In the summer of 2010, the entire library grounds was made a "closed" area after 9:30 PM (or 9 PM--not sure which) in the continuing contraction of public spaces on the paranoid theory that less people = more security. This action was taken by Dannettee Shoemaker without a public hearing, a prior announcement, or any justification. The signs just sprung up--at the same time a protest was happening across the street called PeaceCamp2010 protesting the City's anti-homeless 11 PM to 9:30 AM Sleeping Ban. See"Challenging the Darkness: Peacecamp2010 goes on as the Repression Deepens" at .

For more background on the "Fall Asleep, Get the Boot" regulation, check out "Sleeping Ban Back for All Libraries..." at and follow some of the links there.

Background public records can be requested from City Hall to determine the (lack of) justification for this latest ratcheting up of the anti-homeless rack.

Pillows for Peace may be doing a Pajama Party in the library in the near future if we can find the right bedtime stories. Have your nightgown ready!
by Razer Ray
Tuesday Mar 5th, 2013 5:17 PM
"Refrain from sleeping in the Library"

That approximately means one should try not to. Apparently limiting legal enforcement to 'setting up a sleeping place' but not ruling out simply face-planting at a table. That's attractive.

Anyway it's looked at the 'solution' is dysfunctional.
by Observed
Tuesday Mar 5th, 2013 6:54 PM
...have the meaning you claim. Looking at a dictionary, one sees that "refrain" actually means "keep" or "restrain from doing something," in this case sleeping in the library. It does not mean, approximately or otherwise, to try not to sleep there.
by Razer Ray
Tuesday Mar 5th, 2013 8:02 PM
A common sense definition "You will refrain" means "you're not supposed to".

The definitive wording to get the results you apparently would prefer would simply be "DO NOT sleep in the library" or the more severe "You ARE FORBIDDEN TO...".

It's more than a semantic difference. Your callowness displays a certain 'dumbing down' of the English language I've come to expect from baiting tolls and ignorant bureaucrats who write 'rules' like this.
by G
Tuesday Mar 5th, 2013 8:37 PM
As long as the Santa Cruz County Joint Powers Authority Board is going to join the hate monger infestation, why not extend the absurdity to blaming the real source of the problem, boring books? Usually book bans are aimed at controversial, sexual, revolutionary, or otherwise exciting content, which tends to keep people awake.

Via personal experience, Bruce Holloway resembles many a reasonable, therefore rejected, juror. Thank you for trying, Mr. Holloway. May history, and beyond, treat you gracefully.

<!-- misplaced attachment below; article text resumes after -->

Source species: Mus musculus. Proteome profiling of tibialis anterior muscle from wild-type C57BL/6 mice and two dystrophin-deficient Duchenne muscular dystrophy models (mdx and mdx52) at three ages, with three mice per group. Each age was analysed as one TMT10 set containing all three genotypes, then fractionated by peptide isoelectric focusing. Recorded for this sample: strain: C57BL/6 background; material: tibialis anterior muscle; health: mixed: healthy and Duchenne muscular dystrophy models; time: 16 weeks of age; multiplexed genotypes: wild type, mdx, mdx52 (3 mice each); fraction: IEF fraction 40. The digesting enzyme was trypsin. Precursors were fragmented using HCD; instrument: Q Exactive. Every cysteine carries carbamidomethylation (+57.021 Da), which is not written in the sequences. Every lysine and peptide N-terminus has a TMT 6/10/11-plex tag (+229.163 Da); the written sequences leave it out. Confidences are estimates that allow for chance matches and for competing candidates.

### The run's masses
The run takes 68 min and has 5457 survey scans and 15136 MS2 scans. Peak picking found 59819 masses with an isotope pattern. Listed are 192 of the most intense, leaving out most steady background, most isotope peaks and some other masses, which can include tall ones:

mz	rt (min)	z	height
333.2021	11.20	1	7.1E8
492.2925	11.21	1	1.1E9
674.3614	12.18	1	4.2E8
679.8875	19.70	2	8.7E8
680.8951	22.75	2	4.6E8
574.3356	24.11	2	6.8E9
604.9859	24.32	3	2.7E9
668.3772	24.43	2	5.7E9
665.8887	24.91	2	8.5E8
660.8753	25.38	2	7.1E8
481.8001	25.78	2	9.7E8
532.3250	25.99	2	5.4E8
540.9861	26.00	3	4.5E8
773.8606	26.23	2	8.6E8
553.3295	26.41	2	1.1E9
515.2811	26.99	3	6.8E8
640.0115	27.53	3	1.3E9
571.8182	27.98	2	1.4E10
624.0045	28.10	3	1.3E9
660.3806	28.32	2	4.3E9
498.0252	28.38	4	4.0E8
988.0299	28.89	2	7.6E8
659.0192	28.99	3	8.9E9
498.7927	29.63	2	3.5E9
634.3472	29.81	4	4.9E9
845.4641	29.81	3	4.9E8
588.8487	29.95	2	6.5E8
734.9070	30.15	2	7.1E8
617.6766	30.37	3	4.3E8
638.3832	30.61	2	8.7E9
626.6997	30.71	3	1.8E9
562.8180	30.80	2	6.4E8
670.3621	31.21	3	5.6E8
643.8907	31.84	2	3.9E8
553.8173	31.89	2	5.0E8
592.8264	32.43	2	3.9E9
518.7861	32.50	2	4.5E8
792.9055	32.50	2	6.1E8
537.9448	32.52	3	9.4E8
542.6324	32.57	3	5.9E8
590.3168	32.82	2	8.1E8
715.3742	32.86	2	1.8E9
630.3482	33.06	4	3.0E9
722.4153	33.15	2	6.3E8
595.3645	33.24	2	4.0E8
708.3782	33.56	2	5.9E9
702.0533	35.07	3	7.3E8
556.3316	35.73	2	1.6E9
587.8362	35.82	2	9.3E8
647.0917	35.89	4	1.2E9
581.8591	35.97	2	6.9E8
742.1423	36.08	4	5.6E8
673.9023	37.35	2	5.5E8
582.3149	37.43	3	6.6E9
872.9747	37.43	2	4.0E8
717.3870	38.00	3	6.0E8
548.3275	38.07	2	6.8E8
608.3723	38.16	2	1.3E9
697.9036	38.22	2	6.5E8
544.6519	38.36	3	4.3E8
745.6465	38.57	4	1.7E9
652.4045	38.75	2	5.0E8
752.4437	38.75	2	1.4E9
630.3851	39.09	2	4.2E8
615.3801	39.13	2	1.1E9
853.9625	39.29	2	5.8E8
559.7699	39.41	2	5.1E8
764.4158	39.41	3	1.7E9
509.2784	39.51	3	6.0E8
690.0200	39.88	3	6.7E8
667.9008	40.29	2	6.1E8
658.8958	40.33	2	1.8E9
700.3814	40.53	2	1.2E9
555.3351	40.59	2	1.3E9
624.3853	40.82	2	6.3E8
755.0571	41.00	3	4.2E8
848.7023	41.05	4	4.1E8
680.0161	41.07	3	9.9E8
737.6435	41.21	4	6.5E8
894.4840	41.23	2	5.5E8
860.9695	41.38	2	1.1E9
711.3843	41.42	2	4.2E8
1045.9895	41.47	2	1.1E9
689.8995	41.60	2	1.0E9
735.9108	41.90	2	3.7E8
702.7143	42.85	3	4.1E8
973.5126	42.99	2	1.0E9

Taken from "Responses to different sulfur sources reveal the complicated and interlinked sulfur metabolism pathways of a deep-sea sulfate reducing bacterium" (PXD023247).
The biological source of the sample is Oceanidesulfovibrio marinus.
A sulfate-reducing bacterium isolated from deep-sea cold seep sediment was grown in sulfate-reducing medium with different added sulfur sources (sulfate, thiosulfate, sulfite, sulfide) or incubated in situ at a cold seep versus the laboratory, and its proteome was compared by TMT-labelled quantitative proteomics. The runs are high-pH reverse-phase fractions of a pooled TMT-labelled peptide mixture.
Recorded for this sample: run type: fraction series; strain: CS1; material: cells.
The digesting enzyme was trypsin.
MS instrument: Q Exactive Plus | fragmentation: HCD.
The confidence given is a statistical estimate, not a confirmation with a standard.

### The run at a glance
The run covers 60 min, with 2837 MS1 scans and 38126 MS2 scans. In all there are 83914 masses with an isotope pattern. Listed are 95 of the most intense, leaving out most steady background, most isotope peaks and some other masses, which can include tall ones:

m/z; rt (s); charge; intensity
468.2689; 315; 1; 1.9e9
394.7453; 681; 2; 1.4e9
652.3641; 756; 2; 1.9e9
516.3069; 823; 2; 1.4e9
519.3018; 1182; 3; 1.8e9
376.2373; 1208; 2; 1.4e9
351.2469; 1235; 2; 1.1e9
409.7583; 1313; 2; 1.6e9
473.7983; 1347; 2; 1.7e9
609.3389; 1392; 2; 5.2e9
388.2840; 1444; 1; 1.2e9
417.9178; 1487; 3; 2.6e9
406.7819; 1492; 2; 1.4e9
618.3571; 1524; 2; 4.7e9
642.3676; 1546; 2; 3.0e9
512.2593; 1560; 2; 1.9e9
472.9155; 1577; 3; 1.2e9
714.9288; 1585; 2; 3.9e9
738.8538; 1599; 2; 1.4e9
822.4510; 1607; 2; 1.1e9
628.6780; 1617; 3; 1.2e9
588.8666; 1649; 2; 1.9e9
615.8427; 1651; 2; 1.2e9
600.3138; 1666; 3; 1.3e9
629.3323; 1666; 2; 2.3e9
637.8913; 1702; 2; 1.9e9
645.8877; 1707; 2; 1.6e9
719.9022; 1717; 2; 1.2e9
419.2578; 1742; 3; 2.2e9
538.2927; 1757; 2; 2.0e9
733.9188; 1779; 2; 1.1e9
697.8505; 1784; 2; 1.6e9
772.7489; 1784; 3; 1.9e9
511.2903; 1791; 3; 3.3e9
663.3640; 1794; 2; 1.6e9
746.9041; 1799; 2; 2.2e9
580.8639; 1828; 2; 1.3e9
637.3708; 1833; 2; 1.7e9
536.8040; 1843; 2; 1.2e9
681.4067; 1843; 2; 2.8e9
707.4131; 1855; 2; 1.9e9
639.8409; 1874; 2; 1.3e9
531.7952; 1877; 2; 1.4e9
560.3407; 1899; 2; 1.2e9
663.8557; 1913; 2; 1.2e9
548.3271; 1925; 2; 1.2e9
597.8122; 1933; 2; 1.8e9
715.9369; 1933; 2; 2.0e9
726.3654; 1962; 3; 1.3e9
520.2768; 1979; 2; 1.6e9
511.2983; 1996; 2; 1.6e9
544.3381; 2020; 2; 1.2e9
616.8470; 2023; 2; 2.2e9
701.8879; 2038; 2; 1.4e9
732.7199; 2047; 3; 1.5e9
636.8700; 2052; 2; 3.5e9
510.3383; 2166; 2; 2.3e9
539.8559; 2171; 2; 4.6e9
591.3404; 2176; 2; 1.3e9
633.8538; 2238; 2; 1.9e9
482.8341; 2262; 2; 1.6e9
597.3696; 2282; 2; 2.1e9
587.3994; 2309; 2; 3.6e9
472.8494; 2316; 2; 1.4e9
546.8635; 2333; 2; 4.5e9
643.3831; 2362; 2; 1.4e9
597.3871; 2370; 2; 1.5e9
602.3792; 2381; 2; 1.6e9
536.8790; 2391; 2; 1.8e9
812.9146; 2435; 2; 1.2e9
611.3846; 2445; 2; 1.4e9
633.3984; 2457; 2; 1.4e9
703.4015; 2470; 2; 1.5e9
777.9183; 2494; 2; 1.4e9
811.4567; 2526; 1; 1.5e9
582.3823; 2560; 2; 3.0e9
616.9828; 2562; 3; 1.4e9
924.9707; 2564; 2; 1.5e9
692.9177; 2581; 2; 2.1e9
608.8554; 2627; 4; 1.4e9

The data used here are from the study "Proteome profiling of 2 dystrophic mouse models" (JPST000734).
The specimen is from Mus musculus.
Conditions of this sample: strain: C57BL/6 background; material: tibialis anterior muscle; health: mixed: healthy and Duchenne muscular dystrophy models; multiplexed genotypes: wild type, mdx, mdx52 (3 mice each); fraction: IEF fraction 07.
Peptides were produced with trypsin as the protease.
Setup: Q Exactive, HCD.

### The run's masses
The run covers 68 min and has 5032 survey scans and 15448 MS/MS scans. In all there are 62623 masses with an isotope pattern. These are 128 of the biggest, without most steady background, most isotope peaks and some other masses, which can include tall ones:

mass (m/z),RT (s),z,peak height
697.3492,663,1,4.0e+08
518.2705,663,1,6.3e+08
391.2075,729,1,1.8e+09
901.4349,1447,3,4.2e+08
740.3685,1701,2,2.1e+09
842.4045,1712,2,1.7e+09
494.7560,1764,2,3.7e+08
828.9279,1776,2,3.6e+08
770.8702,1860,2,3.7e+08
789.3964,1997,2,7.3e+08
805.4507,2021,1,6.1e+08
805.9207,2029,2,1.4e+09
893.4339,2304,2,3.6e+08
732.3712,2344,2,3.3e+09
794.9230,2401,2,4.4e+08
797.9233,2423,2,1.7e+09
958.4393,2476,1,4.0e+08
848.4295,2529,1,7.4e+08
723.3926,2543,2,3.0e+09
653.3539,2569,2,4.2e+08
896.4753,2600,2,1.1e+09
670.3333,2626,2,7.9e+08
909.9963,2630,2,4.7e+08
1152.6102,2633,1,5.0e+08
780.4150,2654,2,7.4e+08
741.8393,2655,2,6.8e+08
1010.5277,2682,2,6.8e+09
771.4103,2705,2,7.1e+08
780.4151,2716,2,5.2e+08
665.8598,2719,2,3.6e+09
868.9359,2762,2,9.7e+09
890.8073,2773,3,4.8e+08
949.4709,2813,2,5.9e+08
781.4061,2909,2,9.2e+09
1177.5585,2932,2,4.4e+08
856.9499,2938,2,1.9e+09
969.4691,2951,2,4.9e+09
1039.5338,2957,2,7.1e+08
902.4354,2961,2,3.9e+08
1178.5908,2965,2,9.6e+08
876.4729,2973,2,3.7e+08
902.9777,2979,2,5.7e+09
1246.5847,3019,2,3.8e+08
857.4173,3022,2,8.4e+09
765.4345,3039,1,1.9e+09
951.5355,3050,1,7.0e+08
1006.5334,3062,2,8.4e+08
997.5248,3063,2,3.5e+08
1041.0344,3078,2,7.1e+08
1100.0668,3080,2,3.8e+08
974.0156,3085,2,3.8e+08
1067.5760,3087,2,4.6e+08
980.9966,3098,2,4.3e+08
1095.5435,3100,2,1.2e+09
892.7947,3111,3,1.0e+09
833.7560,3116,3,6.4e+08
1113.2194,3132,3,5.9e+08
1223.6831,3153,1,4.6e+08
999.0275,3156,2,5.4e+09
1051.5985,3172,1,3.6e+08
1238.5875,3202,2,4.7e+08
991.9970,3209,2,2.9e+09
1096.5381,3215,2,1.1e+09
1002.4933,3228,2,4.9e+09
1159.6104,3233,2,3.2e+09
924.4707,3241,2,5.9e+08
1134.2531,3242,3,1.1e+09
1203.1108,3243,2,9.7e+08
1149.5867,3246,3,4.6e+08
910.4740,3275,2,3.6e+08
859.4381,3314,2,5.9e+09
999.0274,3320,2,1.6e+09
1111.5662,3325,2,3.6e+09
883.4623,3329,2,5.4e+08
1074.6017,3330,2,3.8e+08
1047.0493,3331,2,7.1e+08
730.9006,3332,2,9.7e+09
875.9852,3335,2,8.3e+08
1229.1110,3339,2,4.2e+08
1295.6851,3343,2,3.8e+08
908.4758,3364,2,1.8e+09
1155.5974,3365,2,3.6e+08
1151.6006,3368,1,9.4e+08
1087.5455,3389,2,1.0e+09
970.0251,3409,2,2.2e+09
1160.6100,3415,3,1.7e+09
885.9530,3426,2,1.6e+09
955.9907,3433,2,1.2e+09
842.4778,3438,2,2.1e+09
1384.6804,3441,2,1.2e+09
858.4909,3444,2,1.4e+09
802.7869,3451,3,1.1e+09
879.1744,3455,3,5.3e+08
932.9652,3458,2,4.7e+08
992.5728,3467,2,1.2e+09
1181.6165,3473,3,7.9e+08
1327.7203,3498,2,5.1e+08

by Observed
Tuesday Mar 5th, 2013 8:49 PM
...the Santa Cruz policies are pretty gentle. Below are the Fresno County Library's code of conduct:

Home > About the Library > Rules of Conduct
Rules of Conduct

The Fresno County Public Library welcomes all customers who comply with the following Rules of Conduct.

The purpose of these rules is to ensure that all customers of the Library have access to and use of Library facilities in a quiet, orderly, sanitary and safe atmosphere, unhindered and undisturbed by the disruptive actions and behavior of others.
A person will be immediately expelled and suspended for committing or attempting to commit a serious offense, including assault; battery; theft; vandalism; sexual offenses; offensive touching; harassment, stalking or threatening behavior; the use of alcohol or controlled substances; or having unsanitary bodily hygiene so offensive to other persons that it constitutes a nuisance in the Library.
Any person who refuses to leave the library when asked to do so will be suspended from the Library premises and authorities will be notified. (California Penal Code 602)
A person engaged in the following behaviors will be asked to stop the behavior, and may be asked to leave the library. Failure to comply with requests may result in suspension from the Library premises.

Loud talking, offensive language, or engaging in noisy or boisterous activities (including running, roller-blading, skate-boarding.)
Using cell phones, pagers, computer workstations and other auditory devices in a manner that disturbs others. Cell phone ringers should be silenced when entering the library. Loud or extended conversations should be moved outside the library.
Leaving children unattended anywhere on the Library premises if they cannot care for themselves or if such children interfere with or disrupt other’s use of the library.
Misuse of library furniture or equipment.
Interfering with or blocking free passage with bicycles, large backpacks, carts and other bulky items.
Leaving personal belongings unattended.
Giving speeches or handing out literature in the Library (however, such conduct may be allowed in the Library public meeting rooms upon receiving permission from the appropriate Library official.)
Soliciting money on the Library premises.
Eating, drinking, smoking, bathing or sleeping in the library. Smoking within 20 feet of library entrances and windows is prohibited. (California Government Code 7597) Water in a screw-cap bottle is permitted.